[00:07:57] And if you're being, if you're doing it right, like you mentioned, right. You're targeted. Right? So you're going after those, those higher, higher value customers, those people that, you know, maybe matter a little bit more to you, you know, that are, you know, more valuable, um, to the organization. So, um, I'm curious, like, you know, one thing that we kind of mentioned that we would talk about is, you know, the, the different ways of prospecting, like how to stand out.
[00:08:22] Right? Cause you know, executives are tired of seeing the same stuff. Like the LinkedIn DMS that are four paragraphs with a call to action calendar, come on, you know, things like that. Or, you know, the. Cold call script. It's all about me and what I do and nothing about you. Um, so what are some creative ways that you've tried or you know, that, you know, teams you've worked on and, and that you see that are, that are working.
[00:08:48] Yeah, so this is sort of the endless discussion. Um, but there are some things that definitely make a difference. Um, so one is you've got to sell on the pain. Uh, you know, there's a saying in the Silicon Valley, um, um, people say they want vitamins, they should take vitamins, but they buy drugs. Right. And so, because vitamins, I take vitamins.
[00:09:08] I dunno. I dunno if it actually helps me or not. It's hard to tell, but if I have a headache. At three o'clock in the morning, I will get up drive to Walgreen's 24 hours and buy et cetera. Uh, and so, and it's expensive, right? So, but as I had the base, I gotta press on the pain. And so you better know the pain of your buyer, and that takes a little bit of research.
[00:09:27] Uh, who are you going to talk to? So for example, if you're selling MarTech, make sure you're selling. If you're selling to the head of digital, that person's pain is different than the person who's head of ads or head of product. And so you've got to press on their pain and here's what I suspect. If this is bothering you, then that's like a lot of people I talk to, you know, let me know if you're interested to help solve this or, or here's how we help solve that.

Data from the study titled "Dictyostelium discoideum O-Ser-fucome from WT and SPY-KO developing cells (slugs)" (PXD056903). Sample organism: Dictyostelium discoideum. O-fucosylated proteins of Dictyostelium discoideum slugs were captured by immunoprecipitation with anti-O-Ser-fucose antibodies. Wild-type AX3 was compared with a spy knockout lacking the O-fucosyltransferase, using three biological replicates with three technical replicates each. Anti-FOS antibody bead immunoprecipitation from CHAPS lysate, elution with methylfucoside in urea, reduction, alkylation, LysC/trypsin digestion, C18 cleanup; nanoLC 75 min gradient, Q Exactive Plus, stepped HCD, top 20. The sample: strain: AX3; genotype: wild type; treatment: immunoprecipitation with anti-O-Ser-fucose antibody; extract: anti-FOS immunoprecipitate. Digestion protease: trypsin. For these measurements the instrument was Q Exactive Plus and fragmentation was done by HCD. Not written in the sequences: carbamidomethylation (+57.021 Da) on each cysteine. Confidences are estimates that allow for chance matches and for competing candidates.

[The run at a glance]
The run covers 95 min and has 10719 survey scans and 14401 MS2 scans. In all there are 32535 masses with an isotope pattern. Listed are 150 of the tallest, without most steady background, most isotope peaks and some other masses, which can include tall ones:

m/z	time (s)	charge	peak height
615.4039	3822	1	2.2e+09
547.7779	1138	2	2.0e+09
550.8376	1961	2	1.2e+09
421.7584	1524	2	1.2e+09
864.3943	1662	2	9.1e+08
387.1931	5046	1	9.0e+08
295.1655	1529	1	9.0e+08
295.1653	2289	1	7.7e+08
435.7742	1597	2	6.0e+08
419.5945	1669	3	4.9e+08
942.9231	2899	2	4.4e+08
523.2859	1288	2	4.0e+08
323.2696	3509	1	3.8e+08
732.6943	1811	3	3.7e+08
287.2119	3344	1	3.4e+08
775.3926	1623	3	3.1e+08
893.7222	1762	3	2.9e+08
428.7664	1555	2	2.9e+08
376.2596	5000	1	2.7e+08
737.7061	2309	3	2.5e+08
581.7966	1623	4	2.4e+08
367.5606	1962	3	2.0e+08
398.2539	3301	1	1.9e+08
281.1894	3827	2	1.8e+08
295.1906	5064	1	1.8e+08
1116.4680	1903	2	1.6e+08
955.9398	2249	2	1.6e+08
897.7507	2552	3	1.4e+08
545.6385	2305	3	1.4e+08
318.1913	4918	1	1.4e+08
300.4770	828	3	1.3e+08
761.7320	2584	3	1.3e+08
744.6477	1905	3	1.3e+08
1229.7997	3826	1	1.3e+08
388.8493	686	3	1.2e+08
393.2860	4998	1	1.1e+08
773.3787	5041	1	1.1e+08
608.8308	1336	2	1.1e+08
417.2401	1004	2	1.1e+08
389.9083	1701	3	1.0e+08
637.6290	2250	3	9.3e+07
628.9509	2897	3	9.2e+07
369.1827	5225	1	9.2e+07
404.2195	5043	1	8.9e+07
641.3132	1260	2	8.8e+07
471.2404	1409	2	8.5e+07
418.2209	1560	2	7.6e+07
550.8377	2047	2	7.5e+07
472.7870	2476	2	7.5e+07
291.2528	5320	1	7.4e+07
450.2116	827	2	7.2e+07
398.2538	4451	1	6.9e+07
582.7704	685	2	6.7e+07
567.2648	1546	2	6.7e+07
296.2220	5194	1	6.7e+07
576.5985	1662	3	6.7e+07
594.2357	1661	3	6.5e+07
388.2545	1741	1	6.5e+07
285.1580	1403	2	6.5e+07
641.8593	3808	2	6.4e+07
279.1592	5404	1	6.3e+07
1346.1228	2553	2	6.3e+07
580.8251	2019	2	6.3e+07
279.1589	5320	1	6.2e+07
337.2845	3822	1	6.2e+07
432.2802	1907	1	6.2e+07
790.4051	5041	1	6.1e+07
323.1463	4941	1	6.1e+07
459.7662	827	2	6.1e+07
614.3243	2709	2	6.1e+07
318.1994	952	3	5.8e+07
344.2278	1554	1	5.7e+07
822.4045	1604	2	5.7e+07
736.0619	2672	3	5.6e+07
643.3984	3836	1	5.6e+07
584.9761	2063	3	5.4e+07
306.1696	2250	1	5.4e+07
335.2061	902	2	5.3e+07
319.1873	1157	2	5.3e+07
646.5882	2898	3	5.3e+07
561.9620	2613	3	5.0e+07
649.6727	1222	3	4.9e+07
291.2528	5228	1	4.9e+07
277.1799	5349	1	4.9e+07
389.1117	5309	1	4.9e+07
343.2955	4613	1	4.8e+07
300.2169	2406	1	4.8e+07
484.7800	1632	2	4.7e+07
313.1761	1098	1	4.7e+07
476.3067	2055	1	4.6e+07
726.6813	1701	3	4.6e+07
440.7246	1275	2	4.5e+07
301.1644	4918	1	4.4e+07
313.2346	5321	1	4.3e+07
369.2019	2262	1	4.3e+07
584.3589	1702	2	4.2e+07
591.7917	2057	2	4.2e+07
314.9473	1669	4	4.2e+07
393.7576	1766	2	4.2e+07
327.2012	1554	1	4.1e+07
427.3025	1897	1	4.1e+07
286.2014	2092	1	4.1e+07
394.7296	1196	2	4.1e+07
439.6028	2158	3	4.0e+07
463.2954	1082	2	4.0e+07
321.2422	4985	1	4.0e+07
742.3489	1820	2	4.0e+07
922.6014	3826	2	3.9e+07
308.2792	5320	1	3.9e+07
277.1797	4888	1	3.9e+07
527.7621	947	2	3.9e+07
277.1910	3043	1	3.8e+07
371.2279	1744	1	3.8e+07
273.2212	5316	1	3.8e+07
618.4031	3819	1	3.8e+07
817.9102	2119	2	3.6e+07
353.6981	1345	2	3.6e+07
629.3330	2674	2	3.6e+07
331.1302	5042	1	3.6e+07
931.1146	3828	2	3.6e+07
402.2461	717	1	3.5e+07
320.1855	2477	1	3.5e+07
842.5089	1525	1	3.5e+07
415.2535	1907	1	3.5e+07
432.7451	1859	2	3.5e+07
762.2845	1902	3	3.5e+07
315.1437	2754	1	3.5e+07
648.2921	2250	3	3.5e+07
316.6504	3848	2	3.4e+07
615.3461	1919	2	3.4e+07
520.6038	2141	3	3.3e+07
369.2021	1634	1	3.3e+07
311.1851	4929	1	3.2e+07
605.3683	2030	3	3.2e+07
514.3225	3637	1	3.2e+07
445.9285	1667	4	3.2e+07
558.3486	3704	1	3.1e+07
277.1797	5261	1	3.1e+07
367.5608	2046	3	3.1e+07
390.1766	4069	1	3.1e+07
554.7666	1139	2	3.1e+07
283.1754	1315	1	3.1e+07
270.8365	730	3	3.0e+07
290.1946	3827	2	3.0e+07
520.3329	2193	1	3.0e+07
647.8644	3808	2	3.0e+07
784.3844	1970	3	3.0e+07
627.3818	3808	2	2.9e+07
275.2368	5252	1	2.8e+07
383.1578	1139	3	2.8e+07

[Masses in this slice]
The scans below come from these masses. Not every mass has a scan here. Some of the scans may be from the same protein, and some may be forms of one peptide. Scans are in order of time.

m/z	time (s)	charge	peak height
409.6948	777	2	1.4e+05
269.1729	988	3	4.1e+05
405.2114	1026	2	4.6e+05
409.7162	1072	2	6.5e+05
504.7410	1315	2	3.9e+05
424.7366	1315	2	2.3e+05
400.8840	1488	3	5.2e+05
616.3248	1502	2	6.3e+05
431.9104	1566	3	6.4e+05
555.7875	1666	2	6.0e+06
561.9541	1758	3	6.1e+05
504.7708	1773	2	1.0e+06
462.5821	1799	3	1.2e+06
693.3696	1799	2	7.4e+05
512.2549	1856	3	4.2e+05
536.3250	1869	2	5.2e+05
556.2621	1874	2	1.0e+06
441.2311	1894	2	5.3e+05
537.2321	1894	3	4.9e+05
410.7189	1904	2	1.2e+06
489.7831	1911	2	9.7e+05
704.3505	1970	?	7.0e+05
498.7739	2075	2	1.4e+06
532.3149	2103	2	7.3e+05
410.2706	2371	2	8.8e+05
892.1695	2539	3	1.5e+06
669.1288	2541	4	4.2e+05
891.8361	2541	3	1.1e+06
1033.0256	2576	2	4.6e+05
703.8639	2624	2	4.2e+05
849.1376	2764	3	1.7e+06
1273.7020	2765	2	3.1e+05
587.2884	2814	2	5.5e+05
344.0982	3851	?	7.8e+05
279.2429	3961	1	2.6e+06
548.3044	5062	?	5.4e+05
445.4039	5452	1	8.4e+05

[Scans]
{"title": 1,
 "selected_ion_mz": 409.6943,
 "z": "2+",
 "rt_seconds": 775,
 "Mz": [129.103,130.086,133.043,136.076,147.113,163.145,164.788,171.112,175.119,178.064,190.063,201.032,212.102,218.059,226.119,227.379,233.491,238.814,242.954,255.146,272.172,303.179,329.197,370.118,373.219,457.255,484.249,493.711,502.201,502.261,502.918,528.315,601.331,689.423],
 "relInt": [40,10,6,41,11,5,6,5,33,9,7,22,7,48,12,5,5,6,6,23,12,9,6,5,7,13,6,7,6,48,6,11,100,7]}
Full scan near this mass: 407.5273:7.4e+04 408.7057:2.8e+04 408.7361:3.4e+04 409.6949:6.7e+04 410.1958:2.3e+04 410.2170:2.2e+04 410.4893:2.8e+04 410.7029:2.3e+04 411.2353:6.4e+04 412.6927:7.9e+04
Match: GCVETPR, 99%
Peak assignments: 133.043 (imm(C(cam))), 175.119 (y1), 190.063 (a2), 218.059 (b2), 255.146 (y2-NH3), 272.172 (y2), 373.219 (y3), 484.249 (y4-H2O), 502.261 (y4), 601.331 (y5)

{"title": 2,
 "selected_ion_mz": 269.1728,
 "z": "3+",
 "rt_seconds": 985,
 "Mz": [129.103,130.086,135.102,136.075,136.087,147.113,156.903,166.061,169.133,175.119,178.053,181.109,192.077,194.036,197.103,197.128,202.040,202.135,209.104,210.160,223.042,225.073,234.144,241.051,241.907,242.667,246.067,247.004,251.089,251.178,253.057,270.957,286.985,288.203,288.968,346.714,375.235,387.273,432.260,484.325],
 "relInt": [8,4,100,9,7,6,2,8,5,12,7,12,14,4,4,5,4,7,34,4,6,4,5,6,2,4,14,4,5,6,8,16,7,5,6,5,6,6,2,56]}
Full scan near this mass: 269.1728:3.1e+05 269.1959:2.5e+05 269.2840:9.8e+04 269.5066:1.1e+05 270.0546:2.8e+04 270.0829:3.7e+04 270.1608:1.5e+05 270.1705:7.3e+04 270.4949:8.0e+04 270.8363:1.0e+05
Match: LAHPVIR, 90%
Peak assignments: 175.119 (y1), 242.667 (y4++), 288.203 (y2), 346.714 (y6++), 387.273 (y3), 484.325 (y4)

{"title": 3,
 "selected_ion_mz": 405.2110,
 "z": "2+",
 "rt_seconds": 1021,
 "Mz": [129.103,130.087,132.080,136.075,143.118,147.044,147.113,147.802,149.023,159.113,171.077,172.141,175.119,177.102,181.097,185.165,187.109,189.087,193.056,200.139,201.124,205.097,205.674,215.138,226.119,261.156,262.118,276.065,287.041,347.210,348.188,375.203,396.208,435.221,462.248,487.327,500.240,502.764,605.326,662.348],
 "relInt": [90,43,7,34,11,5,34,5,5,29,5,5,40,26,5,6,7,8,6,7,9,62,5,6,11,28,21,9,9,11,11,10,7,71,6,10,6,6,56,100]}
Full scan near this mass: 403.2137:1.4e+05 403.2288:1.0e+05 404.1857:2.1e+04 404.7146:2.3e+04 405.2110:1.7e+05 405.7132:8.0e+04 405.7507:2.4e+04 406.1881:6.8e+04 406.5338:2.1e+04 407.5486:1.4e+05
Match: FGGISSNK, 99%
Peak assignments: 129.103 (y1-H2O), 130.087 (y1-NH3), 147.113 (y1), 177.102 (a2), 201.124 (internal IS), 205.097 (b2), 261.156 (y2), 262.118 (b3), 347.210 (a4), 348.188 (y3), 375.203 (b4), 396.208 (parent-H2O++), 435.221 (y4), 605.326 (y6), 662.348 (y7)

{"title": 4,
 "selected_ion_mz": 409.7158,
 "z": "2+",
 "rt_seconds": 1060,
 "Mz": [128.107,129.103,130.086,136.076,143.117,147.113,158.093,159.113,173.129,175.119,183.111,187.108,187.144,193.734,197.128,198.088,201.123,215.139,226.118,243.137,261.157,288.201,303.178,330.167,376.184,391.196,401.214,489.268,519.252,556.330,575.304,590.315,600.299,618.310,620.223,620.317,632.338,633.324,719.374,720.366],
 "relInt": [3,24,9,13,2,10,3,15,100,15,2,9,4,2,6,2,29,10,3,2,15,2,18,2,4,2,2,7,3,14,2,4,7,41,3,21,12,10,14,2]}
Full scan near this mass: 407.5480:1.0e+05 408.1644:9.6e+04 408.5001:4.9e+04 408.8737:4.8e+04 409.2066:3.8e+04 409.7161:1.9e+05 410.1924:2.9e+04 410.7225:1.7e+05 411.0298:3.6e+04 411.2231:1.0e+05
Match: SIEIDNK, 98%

[00:09:49] Love to talk if you're interested. Yeah. And then you hit them with it. You got ahead with it over and over again. It's like, uh, you know, if somebody has a wound and you press on it, they're going to respond. Right. And so that's really important. Um, but that means a little bit of research and some smart writing.
[00:10:03] Don't just go in with, you know, feature, feature, feature. Um, they don't care. What they care about is how you solve the pain. Another thing is, yeah, you want to make it as personable as possible. Uh, when people care about you caring and it's kind of like until you show that you care, I'm not nearly as interested in actually talking about the pain is a way you, okay, you understand me?
[00:10:27] This is one way, another way is something about them, you know, that, that, that you can find. Um, and this is one of the reasons, you know, for example, there's a segue just with intro snap, um, Is one great way is, uh, is to find a cause or something that matters to them personally, that then you could donate to.
[00:10:46] And that's the whole purpose of the interest app network is, uh, is an offer for donation to return for some action. Uh, and Oh, you're going to put money to, to my local son's school. Oh, that's that's in your charity list. Okay. Now you've got me, right. That's a part that's super cool. Cause I, they have a fund.
[00:11:03] I don't pull out as much money as I should, but you're going to put two or 300 bucks toward that. You've got 30 minutes with me or whatever the other action is. So there's an example of the type of thing that that works. And so, um, and, and, and this, one of the reasons I really wanted to have you on here, cause, um, I'm very intrigued by what you're doing over at intro snap of, you know, Facilitating booking this meeting and getting, you know, high level executives on your calendar in exchange for donating to something that they care about and making that pretty seamless and simple.
[00:11:34] Um, how do you go, how does a seller you go about like finding out, you know, what causes they care about and things like that so that they can reach out in a meaningful, personal, you know, factual way. Yeah. Um, so the, the good news is that a lot of exacts, especially like, you know, I don't know, this seems to be a correlation sort of director and above kind of the more experienced, uh, shall we say, I guess, um, they, they, it's more and more common that they'll list something even right on their LinkedIn, you know, um, the other day we had an interesting app user who found that, um, there was, uh, uh, head of marketing.